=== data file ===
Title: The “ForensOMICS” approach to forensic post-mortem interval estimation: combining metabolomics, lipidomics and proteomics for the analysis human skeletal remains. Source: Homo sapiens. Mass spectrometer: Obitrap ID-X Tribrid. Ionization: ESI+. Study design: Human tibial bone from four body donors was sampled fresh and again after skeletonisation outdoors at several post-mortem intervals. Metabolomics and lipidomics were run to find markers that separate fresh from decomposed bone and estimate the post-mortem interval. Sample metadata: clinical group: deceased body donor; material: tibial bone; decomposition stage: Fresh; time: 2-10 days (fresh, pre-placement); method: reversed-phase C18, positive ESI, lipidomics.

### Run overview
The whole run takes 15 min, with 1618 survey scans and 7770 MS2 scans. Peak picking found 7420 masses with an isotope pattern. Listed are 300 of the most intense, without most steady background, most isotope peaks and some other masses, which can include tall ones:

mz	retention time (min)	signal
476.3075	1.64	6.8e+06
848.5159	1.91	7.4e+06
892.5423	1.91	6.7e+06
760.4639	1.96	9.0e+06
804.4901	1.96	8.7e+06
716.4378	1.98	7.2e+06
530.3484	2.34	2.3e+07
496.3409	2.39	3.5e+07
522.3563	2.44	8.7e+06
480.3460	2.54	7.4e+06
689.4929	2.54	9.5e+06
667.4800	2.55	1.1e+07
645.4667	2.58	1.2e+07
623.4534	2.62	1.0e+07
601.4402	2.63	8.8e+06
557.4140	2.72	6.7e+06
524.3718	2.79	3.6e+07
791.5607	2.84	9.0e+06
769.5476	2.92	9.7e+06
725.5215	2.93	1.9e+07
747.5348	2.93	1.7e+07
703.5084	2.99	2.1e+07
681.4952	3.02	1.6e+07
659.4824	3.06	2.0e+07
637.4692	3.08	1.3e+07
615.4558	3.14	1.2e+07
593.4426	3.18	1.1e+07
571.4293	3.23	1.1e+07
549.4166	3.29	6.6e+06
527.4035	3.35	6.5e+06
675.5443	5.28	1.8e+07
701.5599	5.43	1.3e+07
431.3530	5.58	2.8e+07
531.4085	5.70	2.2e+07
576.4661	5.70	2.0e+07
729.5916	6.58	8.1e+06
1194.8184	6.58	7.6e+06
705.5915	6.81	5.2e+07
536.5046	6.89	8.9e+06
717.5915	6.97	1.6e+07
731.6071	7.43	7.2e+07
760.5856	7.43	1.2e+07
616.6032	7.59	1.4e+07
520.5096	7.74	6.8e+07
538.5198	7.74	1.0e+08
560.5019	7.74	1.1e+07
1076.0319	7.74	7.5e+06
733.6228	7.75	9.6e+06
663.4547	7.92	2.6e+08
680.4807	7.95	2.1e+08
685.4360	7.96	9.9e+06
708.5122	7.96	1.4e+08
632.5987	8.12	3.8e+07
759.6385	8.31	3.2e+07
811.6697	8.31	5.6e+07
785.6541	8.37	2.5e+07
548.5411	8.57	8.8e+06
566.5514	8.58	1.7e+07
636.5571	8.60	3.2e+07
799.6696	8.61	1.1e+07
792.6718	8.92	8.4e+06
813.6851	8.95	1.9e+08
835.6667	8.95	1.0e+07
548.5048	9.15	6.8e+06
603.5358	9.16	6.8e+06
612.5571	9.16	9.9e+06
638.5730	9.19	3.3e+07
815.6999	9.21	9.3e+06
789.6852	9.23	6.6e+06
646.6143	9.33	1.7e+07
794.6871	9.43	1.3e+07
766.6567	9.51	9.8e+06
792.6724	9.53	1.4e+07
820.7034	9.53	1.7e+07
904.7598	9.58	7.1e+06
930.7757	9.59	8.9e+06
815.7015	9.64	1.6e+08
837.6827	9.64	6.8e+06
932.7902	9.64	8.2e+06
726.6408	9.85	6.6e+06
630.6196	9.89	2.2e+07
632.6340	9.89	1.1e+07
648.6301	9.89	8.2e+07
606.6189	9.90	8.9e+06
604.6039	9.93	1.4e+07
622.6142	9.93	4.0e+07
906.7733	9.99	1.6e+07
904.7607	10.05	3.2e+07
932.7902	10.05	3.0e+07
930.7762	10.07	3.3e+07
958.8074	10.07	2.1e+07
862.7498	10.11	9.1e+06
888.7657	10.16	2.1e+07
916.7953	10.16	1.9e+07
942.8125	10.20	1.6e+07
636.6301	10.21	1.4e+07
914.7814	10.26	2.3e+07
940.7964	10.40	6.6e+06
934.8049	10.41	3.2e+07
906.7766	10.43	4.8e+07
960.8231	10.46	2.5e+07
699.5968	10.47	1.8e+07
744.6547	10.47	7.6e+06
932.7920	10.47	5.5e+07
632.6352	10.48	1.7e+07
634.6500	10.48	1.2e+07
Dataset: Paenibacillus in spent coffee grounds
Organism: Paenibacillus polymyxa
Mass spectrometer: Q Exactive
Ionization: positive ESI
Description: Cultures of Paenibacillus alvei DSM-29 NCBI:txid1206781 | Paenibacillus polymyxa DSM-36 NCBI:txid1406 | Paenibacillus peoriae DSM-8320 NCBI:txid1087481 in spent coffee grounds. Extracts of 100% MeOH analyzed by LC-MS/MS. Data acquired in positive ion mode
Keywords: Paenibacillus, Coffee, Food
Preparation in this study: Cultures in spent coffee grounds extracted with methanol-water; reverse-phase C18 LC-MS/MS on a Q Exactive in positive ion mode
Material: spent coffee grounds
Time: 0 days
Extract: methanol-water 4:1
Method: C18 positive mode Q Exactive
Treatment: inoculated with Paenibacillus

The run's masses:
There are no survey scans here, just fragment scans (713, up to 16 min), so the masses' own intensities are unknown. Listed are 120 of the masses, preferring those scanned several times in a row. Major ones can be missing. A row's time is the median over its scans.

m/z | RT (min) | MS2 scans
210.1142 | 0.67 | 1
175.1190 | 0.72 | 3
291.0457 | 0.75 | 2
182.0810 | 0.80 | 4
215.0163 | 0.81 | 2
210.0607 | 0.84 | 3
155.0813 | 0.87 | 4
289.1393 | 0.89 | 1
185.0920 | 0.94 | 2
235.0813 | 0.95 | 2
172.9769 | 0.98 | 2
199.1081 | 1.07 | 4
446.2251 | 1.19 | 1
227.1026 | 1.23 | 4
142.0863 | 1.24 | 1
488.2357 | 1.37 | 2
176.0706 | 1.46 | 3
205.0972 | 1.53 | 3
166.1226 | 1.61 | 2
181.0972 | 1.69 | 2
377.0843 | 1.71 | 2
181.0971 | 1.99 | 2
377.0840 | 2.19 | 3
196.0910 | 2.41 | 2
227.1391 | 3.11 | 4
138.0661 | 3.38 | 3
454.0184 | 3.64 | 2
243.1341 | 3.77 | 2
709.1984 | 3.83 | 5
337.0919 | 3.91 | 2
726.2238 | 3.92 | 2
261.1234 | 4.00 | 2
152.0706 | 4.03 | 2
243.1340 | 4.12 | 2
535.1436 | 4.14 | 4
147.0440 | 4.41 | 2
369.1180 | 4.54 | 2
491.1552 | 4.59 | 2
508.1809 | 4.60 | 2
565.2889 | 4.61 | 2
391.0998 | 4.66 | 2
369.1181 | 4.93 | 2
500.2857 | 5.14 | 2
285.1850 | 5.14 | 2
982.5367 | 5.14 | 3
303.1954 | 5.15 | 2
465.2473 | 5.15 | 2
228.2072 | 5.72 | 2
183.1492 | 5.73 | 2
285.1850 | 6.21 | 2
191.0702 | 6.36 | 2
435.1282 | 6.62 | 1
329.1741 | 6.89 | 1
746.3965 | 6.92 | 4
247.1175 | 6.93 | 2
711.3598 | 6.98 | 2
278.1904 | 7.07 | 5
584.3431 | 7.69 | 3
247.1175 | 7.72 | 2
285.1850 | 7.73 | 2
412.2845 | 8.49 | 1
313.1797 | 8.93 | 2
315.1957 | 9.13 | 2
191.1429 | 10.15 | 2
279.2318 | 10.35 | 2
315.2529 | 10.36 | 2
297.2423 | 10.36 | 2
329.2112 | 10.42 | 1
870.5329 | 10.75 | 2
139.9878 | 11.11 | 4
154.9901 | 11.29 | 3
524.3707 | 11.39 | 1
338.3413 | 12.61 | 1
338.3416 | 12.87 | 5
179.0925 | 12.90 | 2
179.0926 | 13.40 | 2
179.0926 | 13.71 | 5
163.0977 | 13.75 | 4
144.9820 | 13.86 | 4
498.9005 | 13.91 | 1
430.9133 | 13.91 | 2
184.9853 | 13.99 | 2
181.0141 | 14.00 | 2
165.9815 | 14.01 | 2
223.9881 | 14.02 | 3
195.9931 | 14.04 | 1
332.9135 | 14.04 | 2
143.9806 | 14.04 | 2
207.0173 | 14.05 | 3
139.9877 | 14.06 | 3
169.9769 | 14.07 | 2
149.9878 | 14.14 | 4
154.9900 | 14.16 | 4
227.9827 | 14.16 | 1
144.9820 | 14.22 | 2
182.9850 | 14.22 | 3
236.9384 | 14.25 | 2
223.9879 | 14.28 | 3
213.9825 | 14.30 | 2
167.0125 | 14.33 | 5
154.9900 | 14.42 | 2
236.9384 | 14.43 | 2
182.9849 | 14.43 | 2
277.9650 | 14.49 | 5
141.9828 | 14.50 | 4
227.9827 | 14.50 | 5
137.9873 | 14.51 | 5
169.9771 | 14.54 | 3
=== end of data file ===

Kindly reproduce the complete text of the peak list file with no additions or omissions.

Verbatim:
Title: The “ForensOMICS” approach to forensic post-mortem interval estimation: combining metabolomics, lipidomics and proteomics for the analysis human skeletal remains. Source: Homo sapiens. Mass spectrometer: Obitrap ID-X Tribrid. Ionization: ESI+. Study design: Human tibial bone from four body donors was sampled fresh and again after skeletonisation outdoors at several post-mortem intervals. Metabolomics and lipidomics were run to find markers that separate fresh from decomposed bone and estimate the post-mortem interval. Sample metadata: clinical group: deceased body donor; material: tibial bone; decomposition stage: Fresh; time: 2-10 days (fresh, pre-placement); method: reversed-phase C18, positive ESI, lipidomics.

### Run overview
The whole run takes 15 min, with 1618 survey scans and 7770 MS2 scans. Peak picking found 7420 masses with an isotope pattern. Listed are 300 of the most intense, without most steady background, most isotope peaks and some other masses, which can include tall ones:

mz	retention time (min)	signal
476.3075	1.64	6.8e+06
848.5159	1.91	7.4e+06
892.5423	1.91	6.7e+06
760.4639	1.96	9.0e+06
804.4901	1.96	8.7e+06
716.4378	1.98	7.2e+06
530.3484	2.34	2.3e+07
496.3409	2.39	3.5e+07
522.3563	2.44	8.7e+06
480.3460	2.54	7.4e+06
689.4929	2.54	9.5e+06
667.4800	2.55	1.1e+07
645.4667	2.58	1.2e+07
623.4534	2.62	1.0e+07
601.4402	2.63	8.8e+06
557.4140	2.72	6.7e+06
524.3718	2.79	3.6e+07
791.5607	2.84	9.0e+06
769.5476	2.92	9.7e+06
725.5215	2.93	1.9e+07
747.5348	2.93	1.7e+07
703.5084	2.99	2.1e+07
681.4952	3.02	1.6e+07
659.4824	3.06	2.0e+07
637.4692	3.08	1.3e+07
615.4558	3.14	1.2e+07
593.4426	3.18	1.1e+07
571.4293	3.23	1.1e+07
549.4166	3.29	6.6e+06
527.4035	3.35	6.5e+06
675.5443	5.28	1.8e+07
701.5599	5.43	1.3e+07
431.3530	5.58	2.8e+07
531.4085	5.70	2.2e+07
576.4661	5.70	2.0e+07
729.5916	6.58	8.1e+06
1194.8184	6.58	7.6e+06
705.5915	6.81	5.2e+07
536.5046	6.89	8.9e+06
717.5915	6.97	1.6e+07
731.6071	7.43	7.2e+07
760.5856	7.43	1.2e+07
616.6032	7.59	1.4e+07
520.5096	7.74	6.8e+07
538.5198	7.74	1.0e+08
560.5019	7.74	1.1e+07
1076.0319	7.74	7.5e+06
733.6228	7.75	9.6e+06
663.4547	7.92	2.6e+08
680.4807	7.95	2.1e+08
685.4360	7.96	9.9e+06
708.5122	7.96	1.4e+08
632.5987	8.12	3.8e+07
759.6385	8.31	3.2e+07
811.6697	8.31	5.6e+07
785.6541	8.37	2.5e+07
548.5411	8.57	8.8e+06
566.5514	8.58	1.7e+07
636.5571	8.60	3.2e+07
799.6696	8.61	1.1e+07
792.6718	8.92	8.4e+06
813.6851	8.95	1.9e+08
835.6667	8.95	1.0e+07
548.5048	9.15	6.8e+06
603.5358	9.16	6.8e+06
612.5571	9.16	9.9e+06
638.5730	9.19	3.3e+07
815.6999	9.21	9.3e+06
789.6852	9.23	6.6e+06
646.6143	9.33	1.7e+07
794.6871	9.43	1.3e+07
766.6567	9.51	9.8e+06
792.6724	9.53	1.4e+07
820.7034	9.53	1.7e+07
904.7598	9.58	7.1e+06
930.7757	9.59	8.9e+06
815.7015	9.64	1.6e+08
837.6827	9.64	6.8e+06
932.7902	9.64	8.2e+06
726.6408	9.85	6.6e+06
630.6196	9.89	2.2e+07
632.6340	9.89	1.1e+07
648.6301	9.89	8.2e+07
606.6189	9.90	8.9e+06
604.6039	9.93	1.4e+07
622.6142	9.93	4.0e+07
906.7733	9.99	1.6e+07
904.7607	10.05	3.2e+07
932.7902	10.05	3.0e+07
930.7762	10.07	3.3e+07
958.8074	10.07	2.1e+07
862.7498	10.11	9.1e+06
888.7657	10.16	2.1e+07
916.7953	10.16	1.9e+07
942.8125	10.20	1.6e+07
636.6301	10.21	1.4e+07
914.7814	10.26	2.3e+07
940.7964	10.40	6.6e+06
934.8049	10.41	3.2e+07
906.7766	10.43	4.8e+07
960.8231	10.46	2.5e+07
699.5968	10.47	1.8e+07
744.6547	10.47	7.6e+06
932.7920	10.47	5.5e+07
632.6352	10.48	1.7e+07
634.6500	10.48	1.2e+07
Dataset: Paenibacillus in spent coffee grounds
Organism: Paenibacillus polymyxa
Mass spectrometer: Q Exactive
Ionization: positive ESI
Description: Cultures of Paenibacillus alvei DSM-29 NCBI:txid1206781 | Paenibacillus polymyxa DSM-36 NCBI:txid1406 | Paenibacillus peoriae DSM-8320 NCBI:txid1087481 in spent coffee grounds. Extracts of 100% MeOH analyzed by LC-MS/MS. Data acquired in positive ion mode
Keywords: Paenibacillus, Coffee, Food
Preparation in this study: Cultures in spent coffee grounds extracted with methanol-water; reverse-phase C18 LC-MS/MS on a Q Exactive in positive ion mode
Material: spent coffee grounds
Time: 0 days
Extract: methanol-water 4:1
Method: C18 positive mode Q Exactive
Treatment: inoculated with Paenibacillus

The run's masses:
There are no survey scans here, just fragment scans (713, up to 16 min), so the masses' own intensities are unknown. Listed are 120 of the masses, preferring those scanned several times in a row. Major ones can be missing. A row's time is the median over its scans.

m/z | RT (min) | MS2 scans
210.1142 | 0.67 | 1
175.1190 | 0.72 | 3
291.0457 | 0.75 | 2
182.0810 | 0.80 | 4
215.0163 | 0.81 | 2
210.0607 | 0.84 | 3
155.0813 | 0.87 | 4
289.1393 | 0.89 | 1
185.0920 | 0.94 | 2
235.0813 | 0.95 | 2
172.9769 | 0.98 | 2
199.1081 | 1.07 | 4
446.2251 | 1.19 | 1
227.1026 | 1.23 | 4
142.0863 | 1.24 | 1
488.2357 | 1.37 | 2
176.0706 | 1.46 | 3
205.0972 | 1.53 | 3
166.1226 | 1.61 | 2
181.0972 | 1.69 | 2
377.0843 | 1.71 | 2
181.0971 | 1.99 | 2
377.0840 | 2.19 | 3
196.0910 | 2.41 | 2
227.1391 | 3.11 | 4
138.0661 | 3.38 | 3
454.0184 | 3.64 | 2
243.1341 | 3.77 | 2
709.1984 | 3.83 | 5
337.0919 | 3.91 | 2
726.2238 | 3.92 | 2
261.1234 | 4.00 | 2
152.0706 | 4.03 | 2
243.1340 | 4.12 | 2
535.1436 | 4.14 | 4
147.0440 | 4.41 | 2
369.1180 | 4.54 | 2
491.1552 | 4.59 | 2
508.1809 | 4.60 | 2
565.2889 | 4.61 | 2
391.0998 | 4.66 | 2
369.1181 | 4.93 | 2
500.2857 | 5.14 | 2
285.1850 | 5.14 | 2
982.5367 | 5.14 | 3
303.1954 | 5.15 | 2
465.2473 | 5.15 | 2
228.2072 | 5.72 | 2
183.1492 | 5.73 | 2
285.1850 | 6.21 | 2
191.0702 | 6.36 | 2
435.1282 | 6.62 | 1
329.1741 | 6.89 | 1
746.3965 | 6.92 | 4
247.1175 | 6.93 | 2
711.3598 | 6.98 | 2
278.1904 | 7.07 | 5
584.3431 | 7.69 | 3
247.1175 | 7.72 | 2
285.1850 | 7.73 | 2
412.2845 | 8.49 | 1
313.1797 | 8.93 | 2
315.1957 | 9.13 | 2
191.1429 | 10.15 | 2
279.2318 | 10.35 | 2
315.2529 | 10.36 | 2
297.2423 | 10.36 | 2
329.2112 | 10.42 | 1
870.5329 | 10.75 | 2
139.9878 | 11.11 | 4
154.9901 | 11.29 | 3
524.3707 | 11.39 | 1
338.3413 | 12.61 | 1
338.3416 | 12.87 | 5
179.0925 | 12.90 | 2
179.0926 | 13.40 | 2
179.0926 | 13.71 | 5
163.0977 | 13.75 | 4
144.9820 | 13.86 | 4
498.9005 | 13.91 | 1
430.9133 | 13.91 | 2
184.9853 | 13.99 | 2
181.0141 | 14.00 | 2
165.9815 | 14.01 | 2
223.9881 | 14.02 | 3
195.9931 | 14.04 | 1
332.9135 | 14.04 | 2
143.9806 | 14.04 | 2
207.0173 | 14.05 | 3
139.9877 | 14.06 | 3
169.9769 | 14.07 | 2
149.9878 | 14.14 | 4
154.9900 | 14.16 | 4
227.9827 | 14.16 | 1
144.9820 | 14.22 | 2
182.9850 | 14.22 | 3
236.9384 | 14.25 | 2
223.9879 | 14.28 | 3
213.9825 | 14.30 | 2
167.0125 | 14.33 | 5
154.9900 | 14.42 | 2
236.9384 | 14.43 | 2
182.9849 | 14.43 | 2
277.9650 | 14.49 | 5
141.9828 | 14.50 | 4
227.9827 | 14.50 | 5
137.9873 | 14.51 | 5
169.9771 | 14.54 | 3